Most clients these days have heard about alternative dispute resolution and will be familiar with what this means however, when in the heat of a legal dispute, these alternatives to the expense of Court proceedings can often be forgotten. It is worth noting that some disputes cannot be resolved without the Court’s help however for those disputes where both parties are able to come together to try and resolve the dispute, with both giving each other something (whether that is just listening or time) this can often be a very fulfilling way of them taking back control of the situation and working together to resolve it.
There are a range of ADR options available to parties in a dispute. Some of these are summarised below:
This is perhaps the most common and straightforward form of ADR. Negotiation is a process whereby the parties and their legal advisors seek to resolve the dispute by reaching an agreement either through written correspondence or a meeting between all concerned. Negotiations are usually on a “without prejudice” basis which means that any communications made by either side, seeking to settle the dispute, cannot later be used at Court. Negotiation and settlement is often more cost effective than Court proceedings and should always be attempted before issuing a claim in an attempt to try and resolve the same.
Mediation is a series of meetings with a third party, a Mediator, to attempt to negotiate a settlement. A Mediator is a specially trained professional who is jointly appointed by the parties to assist them in resolving the dispute. The Mediator’s task is to attempt to bring the parties to a settlement. The Mediator is impartial is a facilitator. The cost of mediation is shared between the parties. Mediation is a very useful method of ADR provided all parties enter it in the spirit of compromise and are willing to settle.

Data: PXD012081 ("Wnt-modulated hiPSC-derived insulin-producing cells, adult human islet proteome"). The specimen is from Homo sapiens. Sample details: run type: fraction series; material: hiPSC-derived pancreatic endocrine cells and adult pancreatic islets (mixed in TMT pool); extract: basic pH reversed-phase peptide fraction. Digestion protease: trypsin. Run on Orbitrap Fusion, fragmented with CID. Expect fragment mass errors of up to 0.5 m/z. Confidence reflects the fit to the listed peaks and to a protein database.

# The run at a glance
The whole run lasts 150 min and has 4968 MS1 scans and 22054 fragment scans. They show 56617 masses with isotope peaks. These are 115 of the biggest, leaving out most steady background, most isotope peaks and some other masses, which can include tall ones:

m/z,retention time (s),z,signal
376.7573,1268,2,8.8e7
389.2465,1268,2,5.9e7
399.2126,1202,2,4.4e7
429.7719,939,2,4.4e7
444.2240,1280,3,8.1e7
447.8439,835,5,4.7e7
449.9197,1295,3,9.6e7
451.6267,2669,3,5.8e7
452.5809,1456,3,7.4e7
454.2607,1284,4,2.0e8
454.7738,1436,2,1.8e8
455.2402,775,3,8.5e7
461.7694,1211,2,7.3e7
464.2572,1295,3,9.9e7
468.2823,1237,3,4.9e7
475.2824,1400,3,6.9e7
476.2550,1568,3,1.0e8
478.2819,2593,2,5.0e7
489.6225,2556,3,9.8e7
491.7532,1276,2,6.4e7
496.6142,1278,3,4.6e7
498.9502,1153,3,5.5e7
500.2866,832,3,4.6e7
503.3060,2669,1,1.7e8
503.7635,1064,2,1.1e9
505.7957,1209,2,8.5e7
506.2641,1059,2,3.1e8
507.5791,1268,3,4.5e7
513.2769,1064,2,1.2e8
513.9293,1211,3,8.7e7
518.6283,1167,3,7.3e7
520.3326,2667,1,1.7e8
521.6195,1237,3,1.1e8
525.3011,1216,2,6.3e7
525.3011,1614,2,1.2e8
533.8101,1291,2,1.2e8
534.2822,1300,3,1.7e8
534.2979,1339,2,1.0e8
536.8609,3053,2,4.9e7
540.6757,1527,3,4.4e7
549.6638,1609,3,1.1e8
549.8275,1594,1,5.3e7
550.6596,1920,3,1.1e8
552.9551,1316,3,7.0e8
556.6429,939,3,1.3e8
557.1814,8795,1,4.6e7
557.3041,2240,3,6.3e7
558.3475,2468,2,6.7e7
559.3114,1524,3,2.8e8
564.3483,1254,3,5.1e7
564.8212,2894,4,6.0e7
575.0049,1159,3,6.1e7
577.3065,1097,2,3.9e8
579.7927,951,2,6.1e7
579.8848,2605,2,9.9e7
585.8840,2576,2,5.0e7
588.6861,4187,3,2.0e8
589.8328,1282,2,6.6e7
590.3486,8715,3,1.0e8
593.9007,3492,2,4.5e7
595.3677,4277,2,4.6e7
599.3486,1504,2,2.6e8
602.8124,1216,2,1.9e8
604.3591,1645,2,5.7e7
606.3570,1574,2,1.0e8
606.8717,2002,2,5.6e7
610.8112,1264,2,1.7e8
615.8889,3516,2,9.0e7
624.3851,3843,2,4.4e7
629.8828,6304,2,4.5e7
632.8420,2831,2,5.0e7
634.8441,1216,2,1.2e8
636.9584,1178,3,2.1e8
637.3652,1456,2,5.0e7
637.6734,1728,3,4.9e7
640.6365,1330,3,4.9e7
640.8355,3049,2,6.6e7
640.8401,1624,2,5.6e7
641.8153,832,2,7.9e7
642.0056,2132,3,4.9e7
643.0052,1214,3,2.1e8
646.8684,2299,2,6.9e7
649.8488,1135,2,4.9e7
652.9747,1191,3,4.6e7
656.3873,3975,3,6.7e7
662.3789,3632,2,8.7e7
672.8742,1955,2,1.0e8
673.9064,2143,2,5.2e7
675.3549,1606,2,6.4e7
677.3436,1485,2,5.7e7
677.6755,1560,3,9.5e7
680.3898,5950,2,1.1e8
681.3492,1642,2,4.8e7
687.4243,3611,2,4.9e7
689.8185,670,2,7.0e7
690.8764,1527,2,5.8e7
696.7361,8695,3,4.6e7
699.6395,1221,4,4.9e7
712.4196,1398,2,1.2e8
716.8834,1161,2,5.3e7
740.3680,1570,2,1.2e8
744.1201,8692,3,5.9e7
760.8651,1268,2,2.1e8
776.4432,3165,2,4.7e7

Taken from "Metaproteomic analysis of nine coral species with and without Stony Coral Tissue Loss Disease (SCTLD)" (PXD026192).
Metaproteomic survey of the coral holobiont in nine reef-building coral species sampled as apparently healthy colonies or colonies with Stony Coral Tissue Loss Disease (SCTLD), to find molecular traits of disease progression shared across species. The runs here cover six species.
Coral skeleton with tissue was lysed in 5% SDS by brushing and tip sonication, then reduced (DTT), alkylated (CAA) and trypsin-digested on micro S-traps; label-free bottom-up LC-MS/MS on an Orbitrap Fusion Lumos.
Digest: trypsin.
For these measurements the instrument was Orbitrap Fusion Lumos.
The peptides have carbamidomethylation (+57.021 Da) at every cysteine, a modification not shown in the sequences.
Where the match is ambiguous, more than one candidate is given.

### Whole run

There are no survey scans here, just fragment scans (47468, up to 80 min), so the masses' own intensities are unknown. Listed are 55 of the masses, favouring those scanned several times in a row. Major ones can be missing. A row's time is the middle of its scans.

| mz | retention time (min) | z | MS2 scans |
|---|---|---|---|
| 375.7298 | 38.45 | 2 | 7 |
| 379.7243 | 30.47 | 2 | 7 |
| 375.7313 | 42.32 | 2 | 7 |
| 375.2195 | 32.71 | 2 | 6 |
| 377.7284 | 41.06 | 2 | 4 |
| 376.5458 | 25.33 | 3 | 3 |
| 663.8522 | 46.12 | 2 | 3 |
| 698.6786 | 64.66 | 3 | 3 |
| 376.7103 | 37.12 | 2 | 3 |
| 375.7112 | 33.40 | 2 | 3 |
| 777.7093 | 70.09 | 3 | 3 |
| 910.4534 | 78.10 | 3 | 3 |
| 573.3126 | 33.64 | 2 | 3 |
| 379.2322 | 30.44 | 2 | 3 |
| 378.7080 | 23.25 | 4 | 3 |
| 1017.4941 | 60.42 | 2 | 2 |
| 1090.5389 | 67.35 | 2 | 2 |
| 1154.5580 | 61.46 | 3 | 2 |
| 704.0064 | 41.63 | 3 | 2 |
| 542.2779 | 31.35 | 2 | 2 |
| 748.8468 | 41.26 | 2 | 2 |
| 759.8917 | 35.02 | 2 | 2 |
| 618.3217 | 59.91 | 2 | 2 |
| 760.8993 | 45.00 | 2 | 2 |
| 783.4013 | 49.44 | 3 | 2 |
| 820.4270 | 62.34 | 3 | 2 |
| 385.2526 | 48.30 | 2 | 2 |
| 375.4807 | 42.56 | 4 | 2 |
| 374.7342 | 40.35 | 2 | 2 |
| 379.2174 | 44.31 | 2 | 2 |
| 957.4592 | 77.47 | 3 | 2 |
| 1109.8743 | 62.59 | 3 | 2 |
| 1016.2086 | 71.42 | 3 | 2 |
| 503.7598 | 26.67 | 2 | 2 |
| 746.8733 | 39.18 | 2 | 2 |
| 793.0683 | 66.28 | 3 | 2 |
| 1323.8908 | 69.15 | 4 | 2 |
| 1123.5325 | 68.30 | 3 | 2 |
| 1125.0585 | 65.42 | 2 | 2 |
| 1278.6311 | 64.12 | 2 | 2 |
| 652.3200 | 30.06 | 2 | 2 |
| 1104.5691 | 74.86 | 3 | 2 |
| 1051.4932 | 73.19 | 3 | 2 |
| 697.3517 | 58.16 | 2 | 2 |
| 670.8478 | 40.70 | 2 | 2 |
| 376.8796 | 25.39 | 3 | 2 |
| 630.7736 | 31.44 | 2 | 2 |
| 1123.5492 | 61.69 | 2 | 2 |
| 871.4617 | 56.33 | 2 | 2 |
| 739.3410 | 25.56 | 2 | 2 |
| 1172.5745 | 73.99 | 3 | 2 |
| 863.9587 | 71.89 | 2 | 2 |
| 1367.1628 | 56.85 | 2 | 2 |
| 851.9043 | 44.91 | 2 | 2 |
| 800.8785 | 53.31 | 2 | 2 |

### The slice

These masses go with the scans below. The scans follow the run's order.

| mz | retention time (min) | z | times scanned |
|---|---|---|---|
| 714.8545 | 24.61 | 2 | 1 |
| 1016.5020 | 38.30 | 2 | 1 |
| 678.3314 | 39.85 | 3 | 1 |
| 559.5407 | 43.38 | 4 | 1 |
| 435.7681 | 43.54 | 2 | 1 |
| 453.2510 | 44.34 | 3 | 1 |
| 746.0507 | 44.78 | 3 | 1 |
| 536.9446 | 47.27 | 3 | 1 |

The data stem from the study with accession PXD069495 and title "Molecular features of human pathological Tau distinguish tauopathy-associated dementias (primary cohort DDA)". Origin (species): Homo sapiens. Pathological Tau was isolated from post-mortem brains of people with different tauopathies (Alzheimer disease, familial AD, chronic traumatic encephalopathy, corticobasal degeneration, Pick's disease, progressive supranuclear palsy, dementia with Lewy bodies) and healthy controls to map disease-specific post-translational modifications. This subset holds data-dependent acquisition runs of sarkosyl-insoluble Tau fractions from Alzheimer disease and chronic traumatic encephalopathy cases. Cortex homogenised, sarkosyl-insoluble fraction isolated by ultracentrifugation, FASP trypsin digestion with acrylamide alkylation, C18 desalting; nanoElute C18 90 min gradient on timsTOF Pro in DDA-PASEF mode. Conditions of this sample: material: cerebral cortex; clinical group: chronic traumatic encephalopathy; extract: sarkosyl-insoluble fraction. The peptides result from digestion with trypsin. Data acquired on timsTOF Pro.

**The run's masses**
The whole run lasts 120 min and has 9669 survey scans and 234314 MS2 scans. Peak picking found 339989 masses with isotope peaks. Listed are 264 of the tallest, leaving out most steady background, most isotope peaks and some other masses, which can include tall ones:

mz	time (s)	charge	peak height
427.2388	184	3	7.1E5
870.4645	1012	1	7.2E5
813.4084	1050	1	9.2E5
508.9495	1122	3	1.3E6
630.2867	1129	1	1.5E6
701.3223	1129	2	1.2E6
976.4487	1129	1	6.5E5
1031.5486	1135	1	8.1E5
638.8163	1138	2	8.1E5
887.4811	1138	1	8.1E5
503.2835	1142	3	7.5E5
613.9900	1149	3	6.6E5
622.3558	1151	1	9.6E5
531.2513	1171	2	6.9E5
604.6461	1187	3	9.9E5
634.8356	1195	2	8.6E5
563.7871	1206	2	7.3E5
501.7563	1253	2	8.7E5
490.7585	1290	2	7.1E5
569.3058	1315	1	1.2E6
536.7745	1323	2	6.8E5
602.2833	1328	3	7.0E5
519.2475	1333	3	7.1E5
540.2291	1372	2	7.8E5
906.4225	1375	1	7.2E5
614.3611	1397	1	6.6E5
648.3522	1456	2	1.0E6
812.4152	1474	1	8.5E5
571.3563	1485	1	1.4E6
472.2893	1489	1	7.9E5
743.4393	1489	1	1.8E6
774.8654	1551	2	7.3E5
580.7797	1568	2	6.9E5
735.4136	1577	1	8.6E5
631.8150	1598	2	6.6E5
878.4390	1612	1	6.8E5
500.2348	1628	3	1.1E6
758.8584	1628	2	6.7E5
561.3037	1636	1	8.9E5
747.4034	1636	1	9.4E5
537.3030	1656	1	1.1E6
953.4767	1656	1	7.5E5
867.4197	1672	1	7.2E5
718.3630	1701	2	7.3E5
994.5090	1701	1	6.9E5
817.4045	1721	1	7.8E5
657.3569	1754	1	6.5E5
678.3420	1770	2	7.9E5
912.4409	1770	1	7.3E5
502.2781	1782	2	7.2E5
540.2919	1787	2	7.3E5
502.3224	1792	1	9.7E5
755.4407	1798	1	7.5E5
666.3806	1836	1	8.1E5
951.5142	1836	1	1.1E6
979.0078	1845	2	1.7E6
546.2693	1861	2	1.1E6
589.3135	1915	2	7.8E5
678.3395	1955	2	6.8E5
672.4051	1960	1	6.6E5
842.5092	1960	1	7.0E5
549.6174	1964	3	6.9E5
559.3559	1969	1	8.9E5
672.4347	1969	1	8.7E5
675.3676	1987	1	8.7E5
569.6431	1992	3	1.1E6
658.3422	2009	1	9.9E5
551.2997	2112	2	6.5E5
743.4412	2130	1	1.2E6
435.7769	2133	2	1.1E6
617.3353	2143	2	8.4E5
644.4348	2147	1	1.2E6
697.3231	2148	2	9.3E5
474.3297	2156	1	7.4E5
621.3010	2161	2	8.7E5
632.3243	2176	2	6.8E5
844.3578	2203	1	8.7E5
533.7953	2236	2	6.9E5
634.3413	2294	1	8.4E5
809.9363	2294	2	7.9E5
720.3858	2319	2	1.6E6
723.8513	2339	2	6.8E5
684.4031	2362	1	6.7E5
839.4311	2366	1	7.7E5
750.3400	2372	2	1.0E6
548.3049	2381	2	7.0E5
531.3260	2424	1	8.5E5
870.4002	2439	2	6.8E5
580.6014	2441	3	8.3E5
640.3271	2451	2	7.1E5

This is a method of ADR where the decision/agreement reached by the Arbitrator is binding upon the parties. It is more expensive than mediation however is usually less than Court proceedings. The process is overseen by an Arbitrator who generally has a professional background in the same field as the dispute. The Arbitrator acts in a similar capacity to a Judge to determine the issues in dispute and make a final decision based on the evidence presented by the parties. This is often very useful for constructions disputes or disputes in a specialise field as the Arbitrator has experience in that field so is able to reach a conclusion that is considered and fair.
When disputes arise in relation to an ongoing contract it is important that the parties are able to quickly resolve a disputes as they still have an ongoing contractual relationship. With this in mind, Adjudication is a process whereby the parties have often built this in to the contract prior to the dispute arising. The dispute will therefore be referred to a third party Adjudicator for a swift decision. This is preferable to terminating the contract and commencing lengthy and costly Court action. Adjudication is generally a very swift process usually starting and concluding in 28 days.
If you are involved in a dispute then discuss this with our Team today and see how we can help you.